Last Saturday I was able to attend the Denver Rebelution conference with some friends, and it was a great experience. Alex and Brett have a good message, and I appreciated how their father provided a strong foundation of godliness for the whole conference. In short, he said that nothing matters but what we do for Christ.
The next day after church we were fixing up the landscaping in front of our church signboard when a woman came out to see what we were doing. She had come along with us to the Rebelution, and she was very impressed with what she had heard. When she saw what we were doing she exclaimed, “Wow, a day after the Rebelution and we’re already doing hard things!”
I’ve been thinking about that statement for the last two and a half days now, and I’ve realized why it has plagued me: such a statement takes an exclusivity away from such a creed, and decreases its value. I have no problem with shoveling rocks, and neither did any other person who was helping. Shoveling rocks is not really hard. I suppose that’s a subjective statement, but I hope you understand what I mean.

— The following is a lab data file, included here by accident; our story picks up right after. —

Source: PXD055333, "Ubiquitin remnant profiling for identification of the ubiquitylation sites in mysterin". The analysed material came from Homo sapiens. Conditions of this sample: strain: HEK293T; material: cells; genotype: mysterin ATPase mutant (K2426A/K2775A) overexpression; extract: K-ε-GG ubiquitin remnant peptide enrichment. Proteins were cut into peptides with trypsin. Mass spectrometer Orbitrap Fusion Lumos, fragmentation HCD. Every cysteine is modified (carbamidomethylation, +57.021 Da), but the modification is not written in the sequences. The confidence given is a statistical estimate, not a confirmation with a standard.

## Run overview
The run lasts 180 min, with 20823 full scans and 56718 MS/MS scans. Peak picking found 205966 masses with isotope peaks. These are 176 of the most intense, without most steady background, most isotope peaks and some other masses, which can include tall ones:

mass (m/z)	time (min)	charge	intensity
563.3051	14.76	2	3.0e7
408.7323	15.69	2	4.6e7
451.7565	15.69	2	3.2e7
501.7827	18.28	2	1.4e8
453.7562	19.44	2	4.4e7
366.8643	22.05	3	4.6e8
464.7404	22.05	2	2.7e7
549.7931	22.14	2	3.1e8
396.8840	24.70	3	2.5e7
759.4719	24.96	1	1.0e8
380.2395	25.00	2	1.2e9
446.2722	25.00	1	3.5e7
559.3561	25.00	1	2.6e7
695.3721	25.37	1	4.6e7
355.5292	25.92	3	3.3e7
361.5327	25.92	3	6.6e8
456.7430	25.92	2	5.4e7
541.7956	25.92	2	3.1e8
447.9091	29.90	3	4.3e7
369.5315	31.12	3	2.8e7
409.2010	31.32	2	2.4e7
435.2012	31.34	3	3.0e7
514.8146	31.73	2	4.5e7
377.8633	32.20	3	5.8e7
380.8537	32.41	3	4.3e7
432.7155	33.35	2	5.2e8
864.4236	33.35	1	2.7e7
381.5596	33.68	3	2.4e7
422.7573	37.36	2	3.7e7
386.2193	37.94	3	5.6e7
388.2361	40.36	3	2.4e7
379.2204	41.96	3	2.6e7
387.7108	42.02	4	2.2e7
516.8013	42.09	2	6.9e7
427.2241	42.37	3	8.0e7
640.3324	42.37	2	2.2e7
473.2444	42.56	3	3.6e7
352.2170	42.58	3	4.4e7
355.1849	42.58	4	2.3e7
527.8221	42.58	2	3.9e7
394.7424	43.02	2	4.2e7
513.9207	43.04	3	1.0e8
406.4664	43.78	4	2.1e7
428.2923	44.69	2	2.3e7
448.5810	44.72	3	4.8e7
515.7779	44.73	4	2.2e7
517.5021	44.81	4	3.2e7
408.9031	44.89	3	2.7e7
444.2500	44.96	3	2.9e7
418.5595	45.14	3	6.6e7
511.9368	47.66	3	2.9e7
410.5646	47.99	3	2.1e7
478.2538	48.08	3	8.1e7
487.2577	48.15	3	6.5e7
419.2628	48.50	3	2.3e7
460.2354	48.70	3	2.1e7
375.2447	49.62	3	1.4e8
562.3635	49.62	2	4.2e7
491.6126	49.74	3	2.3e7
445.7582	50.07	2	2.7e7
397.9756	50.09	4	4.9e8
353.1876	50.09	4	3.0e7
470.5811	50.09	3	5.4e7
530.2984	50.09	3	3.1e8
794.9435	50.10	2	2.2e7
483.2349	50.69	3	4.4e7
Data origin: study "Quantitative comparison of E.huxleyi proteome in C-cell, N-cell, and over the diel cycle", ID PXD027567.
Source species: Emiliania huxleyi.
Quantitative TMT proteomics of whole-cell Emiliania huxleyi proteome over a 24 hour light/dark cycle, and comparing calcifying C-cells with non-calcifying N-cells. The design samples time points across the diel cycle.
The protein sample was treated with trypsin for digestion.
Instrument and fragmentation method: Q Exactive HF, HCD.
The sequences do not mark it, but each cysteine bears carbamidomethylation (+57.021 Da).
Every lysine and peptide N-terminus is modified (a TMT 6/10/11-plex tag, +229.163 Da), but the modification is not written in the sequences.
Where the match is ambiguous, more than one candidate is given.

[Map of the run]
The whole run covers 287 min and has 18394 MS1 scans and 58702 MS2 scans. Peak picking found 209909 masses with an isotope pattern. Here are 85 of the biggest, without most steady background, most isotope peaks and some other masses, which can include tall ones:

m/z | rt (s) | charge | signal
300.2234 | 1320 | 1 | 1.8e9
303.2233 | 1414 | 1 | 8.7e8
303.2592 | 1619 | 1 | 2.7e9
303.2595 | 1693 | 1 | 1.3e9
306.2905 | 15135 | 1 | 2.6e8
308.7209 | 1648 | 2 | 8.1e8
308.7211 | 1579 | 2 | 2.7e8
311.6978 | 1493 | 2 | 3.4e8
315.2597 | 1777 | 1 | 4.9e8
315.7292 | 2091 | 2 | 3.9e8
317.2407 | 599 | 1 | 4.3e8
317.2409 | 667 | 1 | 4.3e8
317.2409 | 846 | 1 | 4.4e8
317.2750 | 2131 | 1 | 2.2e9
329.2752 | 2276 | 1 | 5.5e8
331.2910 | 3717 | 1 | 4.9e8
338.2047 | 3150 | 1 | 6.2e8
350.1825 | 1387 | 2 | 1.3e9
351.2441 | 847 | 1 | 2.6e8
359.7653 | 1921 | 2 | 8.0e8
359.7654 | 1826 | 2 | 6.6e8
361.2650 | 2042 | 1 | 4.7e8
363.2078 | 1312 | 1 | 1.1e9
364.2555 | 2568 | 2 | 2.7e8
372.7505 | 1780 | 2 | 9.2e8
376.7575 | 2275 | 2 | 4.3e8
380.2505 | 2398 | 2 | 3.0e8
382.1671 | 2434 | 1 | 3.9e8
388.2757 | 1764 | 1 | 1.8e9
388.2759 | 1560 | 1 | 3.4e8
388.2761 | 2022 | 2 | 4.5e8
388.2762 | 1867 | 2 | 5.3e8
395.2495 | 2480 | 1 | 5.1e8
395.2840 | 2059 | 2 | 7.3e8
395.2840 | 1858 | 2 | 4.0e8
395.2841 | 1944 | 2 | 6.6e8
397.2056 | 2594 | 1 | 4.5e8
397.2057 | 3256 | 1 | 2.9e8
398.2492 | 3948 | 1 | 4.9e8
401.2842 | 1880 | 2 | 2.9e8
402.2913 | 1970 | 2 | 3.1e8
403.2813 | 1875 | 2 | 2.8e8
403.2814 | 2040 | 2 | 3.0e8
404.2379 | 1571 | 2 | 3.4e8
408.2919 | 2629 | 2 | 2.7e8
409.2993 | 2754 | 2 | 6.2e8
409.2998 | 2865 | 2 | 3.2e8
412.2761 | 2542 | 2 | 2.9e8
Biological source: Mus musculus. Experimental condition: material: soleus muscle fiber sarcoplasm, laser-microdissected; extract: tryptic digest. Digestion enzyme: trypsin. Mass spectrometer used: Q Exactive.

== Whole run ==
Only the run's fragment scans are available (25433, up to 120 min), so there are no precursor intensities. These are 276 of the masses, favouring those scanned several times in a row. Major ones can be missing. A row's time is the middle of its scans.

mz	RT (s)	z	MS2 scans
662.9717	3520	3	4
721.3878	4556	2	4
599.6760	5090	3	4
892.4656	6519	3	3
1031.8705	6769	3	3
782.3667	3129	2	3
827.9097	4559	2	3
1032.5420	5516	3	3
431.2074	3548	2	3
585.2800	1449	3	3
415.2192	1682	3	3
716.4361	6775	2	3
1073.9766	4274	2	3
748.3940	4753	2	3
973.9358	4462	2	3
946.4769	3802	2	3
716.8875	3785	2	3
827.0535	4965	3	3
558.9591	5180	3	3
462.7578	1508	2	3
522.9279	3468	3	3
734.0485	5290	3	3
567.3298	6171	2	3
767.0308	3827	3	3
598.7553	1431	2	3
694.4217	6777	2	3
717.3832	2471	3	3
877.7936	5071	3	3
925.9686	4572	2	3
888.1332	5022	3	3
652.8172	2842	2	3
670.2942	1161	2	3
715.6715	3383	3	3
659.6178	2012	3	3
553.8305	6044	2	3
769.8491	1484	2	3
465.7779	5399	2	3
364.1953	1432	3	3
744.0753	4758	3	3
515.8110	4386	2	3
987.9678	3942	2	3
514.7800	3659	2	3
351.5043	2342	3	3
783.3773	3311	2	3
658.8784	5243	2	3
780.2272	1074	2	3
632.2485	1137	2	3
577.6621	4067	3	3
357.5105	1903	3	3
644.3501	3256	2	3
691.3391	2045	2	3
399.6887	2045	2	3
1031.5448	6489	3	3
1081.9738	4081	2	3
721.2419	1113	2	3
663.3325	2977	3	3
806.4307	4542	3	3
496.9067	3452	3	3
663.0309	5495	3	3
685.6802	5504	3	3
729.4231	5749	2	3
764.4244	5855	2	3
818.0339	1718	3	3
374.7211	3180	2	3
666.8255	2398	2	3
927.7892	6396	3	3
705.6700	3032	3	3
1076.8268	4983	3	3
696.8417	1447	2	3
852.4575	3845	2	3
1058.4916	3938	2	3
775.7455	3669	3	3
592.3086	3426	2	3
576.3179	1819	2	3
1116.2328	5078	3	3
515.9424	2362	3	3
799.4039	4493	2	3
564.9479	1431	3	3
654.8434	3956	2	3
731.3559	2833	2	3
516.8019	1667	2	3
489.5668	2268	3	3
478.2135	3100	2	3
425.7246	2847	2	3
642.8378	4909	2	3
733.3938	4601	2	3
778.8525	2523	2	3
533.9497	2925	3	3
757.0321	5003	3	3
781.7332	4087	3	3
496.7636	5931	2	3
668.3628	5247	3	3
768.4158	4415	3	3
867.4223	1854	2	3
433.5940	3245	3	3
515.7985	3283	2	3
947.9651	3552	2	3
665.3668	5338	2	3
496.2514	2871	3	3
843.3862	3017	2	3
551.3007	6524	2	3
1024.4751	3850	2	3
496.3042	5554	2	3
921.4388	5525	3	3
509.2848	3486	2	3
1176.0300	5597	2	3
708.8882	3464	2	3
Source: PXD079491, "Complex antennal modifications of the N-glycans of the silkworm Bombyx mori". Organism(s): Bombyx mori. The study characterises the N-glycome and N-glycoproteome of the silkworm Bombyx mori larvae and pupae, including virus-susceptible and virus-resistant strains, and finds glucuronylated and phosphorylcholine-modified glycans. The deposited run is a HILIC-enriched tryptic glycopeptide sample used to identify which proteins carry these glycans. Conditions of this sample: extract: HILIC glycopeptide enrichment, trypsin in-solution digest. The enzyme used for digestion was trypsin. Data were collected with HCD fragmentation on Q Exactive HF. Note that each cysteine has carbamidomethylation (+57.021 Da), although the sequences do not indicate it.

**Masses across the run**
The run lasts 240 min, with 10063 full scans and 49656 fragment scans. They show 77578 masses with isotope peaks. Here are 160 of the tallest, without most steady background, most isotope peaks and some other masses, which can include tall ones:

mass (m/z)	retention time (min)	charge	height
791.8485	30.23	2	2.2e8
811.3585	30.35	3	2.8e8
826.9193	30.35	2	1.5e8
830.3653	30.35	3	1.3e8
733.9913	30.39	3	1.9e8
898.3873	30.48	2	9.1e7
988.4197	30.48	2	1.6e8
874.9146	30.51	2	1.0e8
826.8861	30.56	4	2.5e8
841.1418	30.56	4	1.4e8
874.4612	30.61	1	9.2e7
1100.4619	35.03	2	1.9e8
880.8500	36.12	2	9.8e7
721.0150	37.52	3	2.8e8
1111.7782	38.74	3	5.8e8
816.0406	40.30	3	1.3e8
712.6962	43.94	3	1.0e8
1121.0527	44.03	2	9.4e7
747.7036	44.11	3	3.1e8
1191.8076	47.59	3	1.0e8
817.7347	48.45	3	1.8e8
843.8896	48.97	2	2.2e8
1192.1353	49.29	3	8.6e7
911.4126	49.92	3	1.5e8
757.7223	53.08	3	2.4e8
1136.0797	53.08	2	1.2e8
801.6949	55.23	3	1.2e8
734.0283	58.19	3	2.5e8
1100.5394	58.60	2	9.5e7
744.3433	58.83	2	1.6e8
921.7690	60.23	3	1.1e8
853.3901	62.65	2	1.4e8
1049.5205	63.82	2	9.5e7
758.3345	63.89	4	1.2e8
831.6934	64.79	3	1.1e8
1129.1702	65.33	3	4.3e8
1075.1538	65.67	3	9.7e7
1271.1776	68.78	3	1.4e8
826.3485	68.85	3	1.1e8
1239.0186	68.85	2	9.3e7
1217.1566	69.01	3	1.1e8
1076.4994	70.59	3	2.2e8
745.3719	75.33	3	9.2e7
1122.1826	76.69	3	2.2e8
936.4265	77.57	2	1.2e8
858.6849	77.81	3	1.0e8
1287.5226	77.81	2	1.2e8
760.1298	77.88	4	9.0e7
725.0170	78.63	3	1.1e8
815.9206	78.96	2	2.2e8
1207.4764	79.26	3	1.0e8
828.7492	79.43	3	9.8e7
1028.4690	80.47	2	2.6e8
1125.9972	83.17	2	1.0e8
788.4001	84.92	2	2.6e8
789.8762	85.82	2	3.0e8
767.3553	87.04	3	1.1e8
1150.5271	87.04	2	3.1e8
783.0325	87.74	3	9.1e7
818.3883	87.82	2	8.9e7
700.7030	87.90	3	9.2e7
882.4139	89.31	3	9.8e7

When I think of “Doing Hard Things,” I automatically append “for Christ” in my mind. Paul writes in 2 Timothy, “No one serving as a soldier gets involved in civilian affairs” (2:2a), “Don’t have anything to do with foolish and stupid arguments, because you know they produce quarrels.” (2:23), and “…pursue righteousness, faith, love, and peace, along with those who call on the Lord out of a pure heart” (2:22).
When I read those verses, what I hear Paul saying is, “guys, just live for Christ. There is no secular.” Paul has also told us to do everything for Christ, and through Christ. Shoveling rocks should be done for Christ, but it’s not hard. We are all different people, but I think we can all define “hard” as something like street evangelism, shameless ownership of the Gospel in every situation, and confession of sin. It is our desire and joy to do these things, but they’re still hard.
To conclude, I simply want to warn about degrading the poignancy of “Do Hard Things.” Sure, there are small hard things such as shoveling rocks, but those are the thankless jobs. I sincerely do not want to see it become another meaningless expression used to guilt-trip children into doing something. I want to keep it as a term describing the joy we have in living abundantly for Christ, and doing every task He sets before us whether Hard or Easy.
I suppose that I should also take some of Paul’s words unto myself: “Warn them before God against quarreling about words; it is of no value, and only ruins those who listen” (2 Timothy 2:14). I hope this is not what I’m doing, but I believe that I am not. Take it for what it is.